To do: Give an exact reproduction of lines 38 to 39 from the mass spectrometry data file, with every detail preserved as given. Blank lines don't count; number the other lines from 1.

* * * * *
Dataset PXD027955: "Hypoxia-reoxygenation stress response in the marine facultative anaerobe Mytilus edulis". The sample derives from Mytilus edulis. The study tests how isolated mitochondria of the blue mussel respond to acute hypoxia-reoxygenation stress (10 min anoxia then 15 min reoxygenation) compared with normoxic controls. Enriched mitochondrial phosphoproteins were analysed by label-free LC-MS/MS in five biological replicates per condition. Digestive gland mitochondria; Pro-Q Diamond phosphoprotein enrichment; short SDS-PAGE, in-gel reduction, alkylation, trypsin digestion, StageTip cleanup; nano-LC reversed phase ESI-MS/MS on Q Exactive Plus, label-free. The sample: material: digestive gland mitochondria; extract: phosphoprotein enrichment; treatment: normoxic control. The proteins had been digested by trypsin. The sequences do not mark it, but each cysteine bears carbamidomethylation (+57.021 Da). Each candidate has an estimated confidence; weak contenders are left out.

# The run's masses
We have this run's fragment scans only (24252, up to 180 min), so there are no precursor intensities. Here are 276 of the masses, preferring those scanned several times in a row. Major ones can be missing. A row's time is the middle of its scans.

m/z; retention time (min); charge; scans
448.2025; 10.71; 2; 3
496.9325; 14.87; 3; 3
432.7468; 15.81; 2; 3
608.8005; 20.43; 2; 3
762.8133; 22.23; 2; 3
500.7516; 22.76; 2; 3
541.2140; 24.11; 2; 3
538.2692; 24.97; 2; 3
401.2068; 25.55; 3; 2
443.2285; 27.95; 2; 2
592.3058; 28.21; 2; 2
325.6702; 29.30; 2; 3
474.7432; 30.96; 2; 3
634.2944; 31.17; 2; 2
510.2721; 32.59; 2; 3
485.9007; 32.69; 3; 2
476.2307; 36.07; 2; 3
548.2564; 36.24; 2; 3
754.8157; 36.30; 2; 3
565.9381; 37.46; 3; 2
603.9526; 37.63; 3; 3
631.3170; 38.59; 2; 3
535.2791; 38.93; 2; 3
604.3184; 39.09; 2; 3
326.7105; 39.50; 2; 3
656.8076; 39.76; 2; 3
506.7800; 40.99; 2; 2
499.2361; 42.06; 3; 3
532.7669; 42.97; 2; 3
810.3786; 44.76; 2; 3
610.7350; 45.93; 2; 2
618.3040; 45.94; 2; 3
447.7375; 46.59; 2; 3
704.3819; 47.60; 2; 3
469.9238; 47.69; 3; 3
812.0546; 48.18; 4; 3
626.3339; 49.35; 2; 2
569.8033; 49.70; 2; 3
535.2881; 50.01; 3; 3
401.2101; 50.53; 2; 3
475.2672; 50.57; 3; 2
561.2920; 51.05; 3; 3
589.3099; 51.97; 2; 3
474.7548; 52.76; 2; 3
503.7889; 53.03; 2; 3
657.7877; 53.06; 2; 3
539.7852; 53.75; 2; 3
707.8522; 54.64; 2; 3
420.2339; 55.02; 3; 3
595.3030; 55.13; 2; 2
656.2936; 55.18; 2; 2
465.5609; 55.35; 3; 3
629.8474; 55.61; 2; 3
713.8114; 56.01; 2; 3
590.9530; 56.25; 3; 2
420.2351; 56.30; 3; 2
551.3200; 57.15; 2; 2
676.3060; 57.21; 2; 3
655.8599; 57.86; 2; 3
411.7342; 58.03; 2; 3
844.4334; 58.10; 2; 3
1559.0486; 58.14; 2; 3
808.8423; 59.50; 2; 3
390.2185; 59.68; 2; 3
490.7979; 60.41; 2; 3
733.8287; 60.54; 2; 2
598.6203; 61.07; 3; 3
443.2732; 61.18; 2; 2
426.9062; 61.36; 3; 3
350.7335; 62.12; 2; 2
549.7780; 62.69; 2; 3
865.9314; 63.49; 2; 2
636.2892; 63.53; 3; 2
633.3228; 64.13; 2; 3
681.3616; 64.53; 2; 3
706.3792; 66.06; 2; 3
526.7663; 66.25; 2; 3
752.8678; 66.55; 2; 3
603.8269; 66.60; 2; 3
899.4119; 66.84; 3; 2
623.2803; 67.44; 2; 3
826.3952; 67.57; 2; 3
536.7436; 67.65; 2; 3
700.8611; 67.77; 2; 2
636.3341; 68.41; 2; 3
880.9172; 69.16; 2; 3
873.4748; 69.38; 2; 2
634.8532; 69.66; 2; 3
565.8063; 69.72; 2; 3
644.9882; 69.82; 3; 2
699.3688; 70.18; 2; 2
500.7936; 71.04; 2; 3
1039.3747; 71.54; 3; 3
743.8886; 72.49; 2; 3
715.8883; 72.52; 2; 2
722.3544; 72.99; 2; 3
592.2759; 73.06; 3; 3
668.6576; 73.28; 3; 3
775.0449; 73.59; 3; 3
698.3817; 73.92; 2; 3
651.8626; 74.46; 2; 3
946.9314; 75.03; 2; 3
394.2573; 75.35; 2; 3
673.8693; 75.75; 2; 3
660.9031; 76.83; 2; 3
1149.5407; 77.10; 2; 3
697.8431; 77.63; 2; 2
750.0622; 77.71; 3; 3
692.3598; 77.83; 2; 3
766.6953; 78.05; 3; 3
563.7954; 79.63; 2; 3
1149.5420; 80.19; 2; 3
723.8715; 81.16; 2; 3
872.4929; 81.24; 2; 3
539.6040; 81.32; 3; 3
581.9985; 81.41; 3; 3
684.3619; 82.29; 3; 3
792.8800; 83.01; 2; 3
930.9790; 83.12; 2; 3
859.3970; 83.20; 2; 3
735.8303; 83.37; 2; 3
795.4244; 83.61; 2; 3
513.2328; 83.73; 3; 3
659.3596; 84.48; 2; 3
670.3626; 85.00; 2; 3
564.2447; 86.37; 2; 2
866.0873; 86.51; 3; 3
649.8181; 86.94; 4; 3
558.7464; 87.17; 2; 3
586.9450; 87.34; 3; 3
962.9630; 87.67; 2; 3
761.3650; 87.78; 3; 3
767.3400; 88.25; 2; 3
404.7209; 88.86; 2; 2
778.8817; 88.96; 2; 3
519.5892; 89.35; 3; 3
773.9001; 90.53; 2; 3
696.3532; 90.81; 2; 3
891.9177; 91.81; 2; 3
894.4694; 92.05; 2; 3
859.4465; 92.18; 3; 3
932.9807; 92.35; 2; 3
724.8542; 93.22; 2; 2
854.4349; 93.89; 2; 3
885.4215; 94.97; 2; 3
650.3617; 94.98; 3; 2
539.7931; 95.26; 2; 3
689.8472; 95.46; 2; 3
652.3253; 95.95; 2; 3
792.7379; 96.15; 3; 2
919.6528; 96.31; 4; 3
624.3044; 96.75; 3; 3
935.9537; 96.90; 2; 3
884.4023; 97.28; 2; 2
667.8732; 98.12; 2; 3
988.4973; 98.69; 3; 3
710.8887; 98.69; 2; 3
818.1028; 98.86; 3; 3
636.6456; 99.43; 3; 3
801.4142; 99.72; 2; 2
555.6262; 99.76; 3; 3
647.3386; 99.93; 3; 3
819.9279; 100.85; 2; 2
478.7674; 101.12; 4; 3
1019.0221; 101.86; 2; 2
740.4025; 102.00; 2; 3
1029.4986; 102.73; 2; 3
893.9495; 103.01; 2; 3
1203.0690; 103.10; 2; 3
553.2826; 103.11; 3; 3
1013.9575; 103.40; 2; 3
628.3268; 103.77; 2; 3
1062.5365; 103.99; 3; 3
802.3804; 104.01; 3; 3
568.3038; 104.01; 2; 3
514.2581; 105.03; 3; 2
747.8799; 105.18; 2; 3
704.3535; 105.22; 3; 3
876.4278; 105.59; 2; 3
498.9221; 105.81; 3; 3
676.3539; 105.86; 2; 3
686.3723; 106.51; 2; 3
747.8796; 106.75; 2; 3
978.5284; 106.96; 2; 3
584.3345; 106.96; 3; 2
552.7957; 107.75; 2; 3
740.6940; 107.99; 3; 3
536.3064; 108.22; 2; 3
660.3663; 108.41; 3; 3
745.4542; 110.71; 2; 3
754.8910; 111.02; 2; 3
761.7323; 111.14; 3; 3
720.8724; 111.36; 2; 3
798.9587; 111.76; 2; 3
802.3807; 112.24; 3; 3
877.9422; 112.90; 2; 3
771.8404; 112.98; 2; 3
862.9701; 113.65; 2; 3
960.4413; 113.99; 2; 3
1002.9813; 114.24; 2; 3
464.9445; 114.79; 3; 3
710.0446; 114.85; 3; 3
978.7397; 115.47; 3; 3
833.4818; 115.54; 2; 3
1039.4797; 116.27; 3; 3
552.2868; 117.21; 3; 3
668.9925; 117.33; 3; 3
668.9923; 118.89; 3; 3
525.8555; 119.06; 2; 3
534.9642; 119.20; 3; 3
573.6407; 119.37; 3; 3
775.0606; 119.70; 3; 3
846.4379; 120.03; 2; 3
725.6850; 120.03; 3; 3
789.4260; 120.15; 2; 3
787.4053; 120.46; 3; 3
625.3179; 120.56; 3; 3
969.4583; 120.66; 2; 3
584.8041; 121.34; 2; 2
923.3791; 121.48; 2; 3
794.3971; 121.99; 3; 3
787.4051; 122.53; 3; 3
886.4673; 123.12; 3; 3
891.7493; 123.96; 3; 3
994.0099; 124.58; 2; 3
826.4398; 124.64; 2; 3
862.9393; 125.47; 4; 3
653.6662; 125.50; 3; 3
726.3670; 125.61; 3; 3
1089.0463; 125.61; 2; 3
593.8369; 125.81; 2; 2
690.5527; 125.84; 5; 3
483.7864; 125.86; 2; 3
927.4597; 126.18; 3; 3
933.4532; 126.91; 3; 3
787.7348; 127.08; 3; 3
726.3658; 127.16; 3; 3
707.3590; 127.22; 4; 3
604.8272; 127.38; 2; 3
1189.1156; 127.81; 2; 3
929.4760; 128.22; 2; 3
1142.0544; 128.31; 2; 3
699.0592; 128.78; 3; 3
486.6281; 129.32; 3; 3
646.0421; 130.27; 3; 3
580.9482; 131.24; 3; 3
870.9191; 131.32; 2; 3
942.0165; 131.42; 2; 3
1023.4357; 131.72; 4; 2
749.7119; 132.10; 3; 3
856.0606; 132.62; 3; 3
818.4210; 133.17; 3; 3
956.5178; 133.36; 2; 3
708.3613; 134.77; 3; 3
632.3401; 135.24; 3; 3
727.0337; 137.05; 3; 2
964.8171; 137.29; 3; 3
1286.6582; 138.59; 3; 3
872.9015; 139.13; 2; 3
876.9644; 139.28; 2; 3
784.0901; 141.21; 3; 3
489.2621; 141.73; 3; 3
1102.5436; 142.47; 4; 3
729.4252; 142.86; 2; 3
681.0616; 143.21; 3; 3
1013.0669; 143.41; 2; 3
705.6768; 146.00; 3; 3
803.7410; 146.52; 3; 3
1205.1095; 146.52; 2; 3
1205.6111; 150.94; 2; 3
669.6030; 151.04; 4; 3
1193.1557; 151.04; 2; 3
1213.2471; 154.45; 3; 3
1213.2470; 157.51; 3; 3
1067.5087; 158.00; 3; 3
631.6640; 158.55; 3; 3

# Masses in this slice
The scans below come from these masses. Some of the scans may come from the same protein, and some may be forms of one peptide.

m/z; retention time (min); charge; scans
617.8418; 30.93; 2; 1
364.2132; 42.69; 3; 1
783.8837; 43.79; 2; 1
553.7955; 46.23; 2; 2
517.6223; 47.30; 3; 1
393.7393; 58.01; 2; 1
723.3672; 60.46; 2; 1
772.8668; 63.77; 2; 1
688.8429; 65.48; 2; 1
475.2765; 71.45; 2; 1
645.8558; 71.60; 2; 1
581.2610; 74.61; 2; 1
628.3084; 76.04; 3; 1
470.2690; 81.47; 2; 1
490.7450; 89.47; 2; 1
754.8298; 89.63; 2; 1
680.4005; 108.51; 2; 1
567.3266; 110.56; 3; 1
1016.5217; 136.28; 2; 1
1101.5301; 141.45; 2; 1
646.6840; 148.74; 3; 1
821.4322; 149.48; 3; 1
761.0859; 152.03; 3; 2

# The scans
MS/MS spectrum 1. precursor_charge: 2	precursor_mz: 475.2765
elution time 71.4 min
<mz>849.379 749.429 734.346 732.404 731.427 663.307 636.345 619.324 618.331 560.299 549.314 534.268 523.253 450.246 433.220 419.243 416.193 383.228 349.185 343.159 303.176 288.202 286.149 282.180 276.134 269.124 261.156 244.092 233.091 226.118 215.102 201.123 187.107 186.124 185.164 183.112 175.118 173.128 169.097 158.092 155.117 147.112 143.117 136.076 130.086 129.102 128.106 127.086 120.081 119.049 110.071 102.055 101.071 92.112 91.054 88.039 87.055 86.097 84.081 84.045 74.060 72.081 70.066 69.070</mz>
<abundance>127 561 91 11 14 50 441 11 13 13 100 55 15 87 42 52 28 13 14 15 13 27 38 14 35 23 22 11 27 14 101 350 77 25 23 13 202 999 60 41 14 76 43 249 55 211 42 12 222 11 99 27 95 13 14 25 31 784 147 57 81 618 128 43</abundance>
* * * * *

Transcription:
704.3819; 47.60; 2; 3
469.9238; 47.69; 3; 3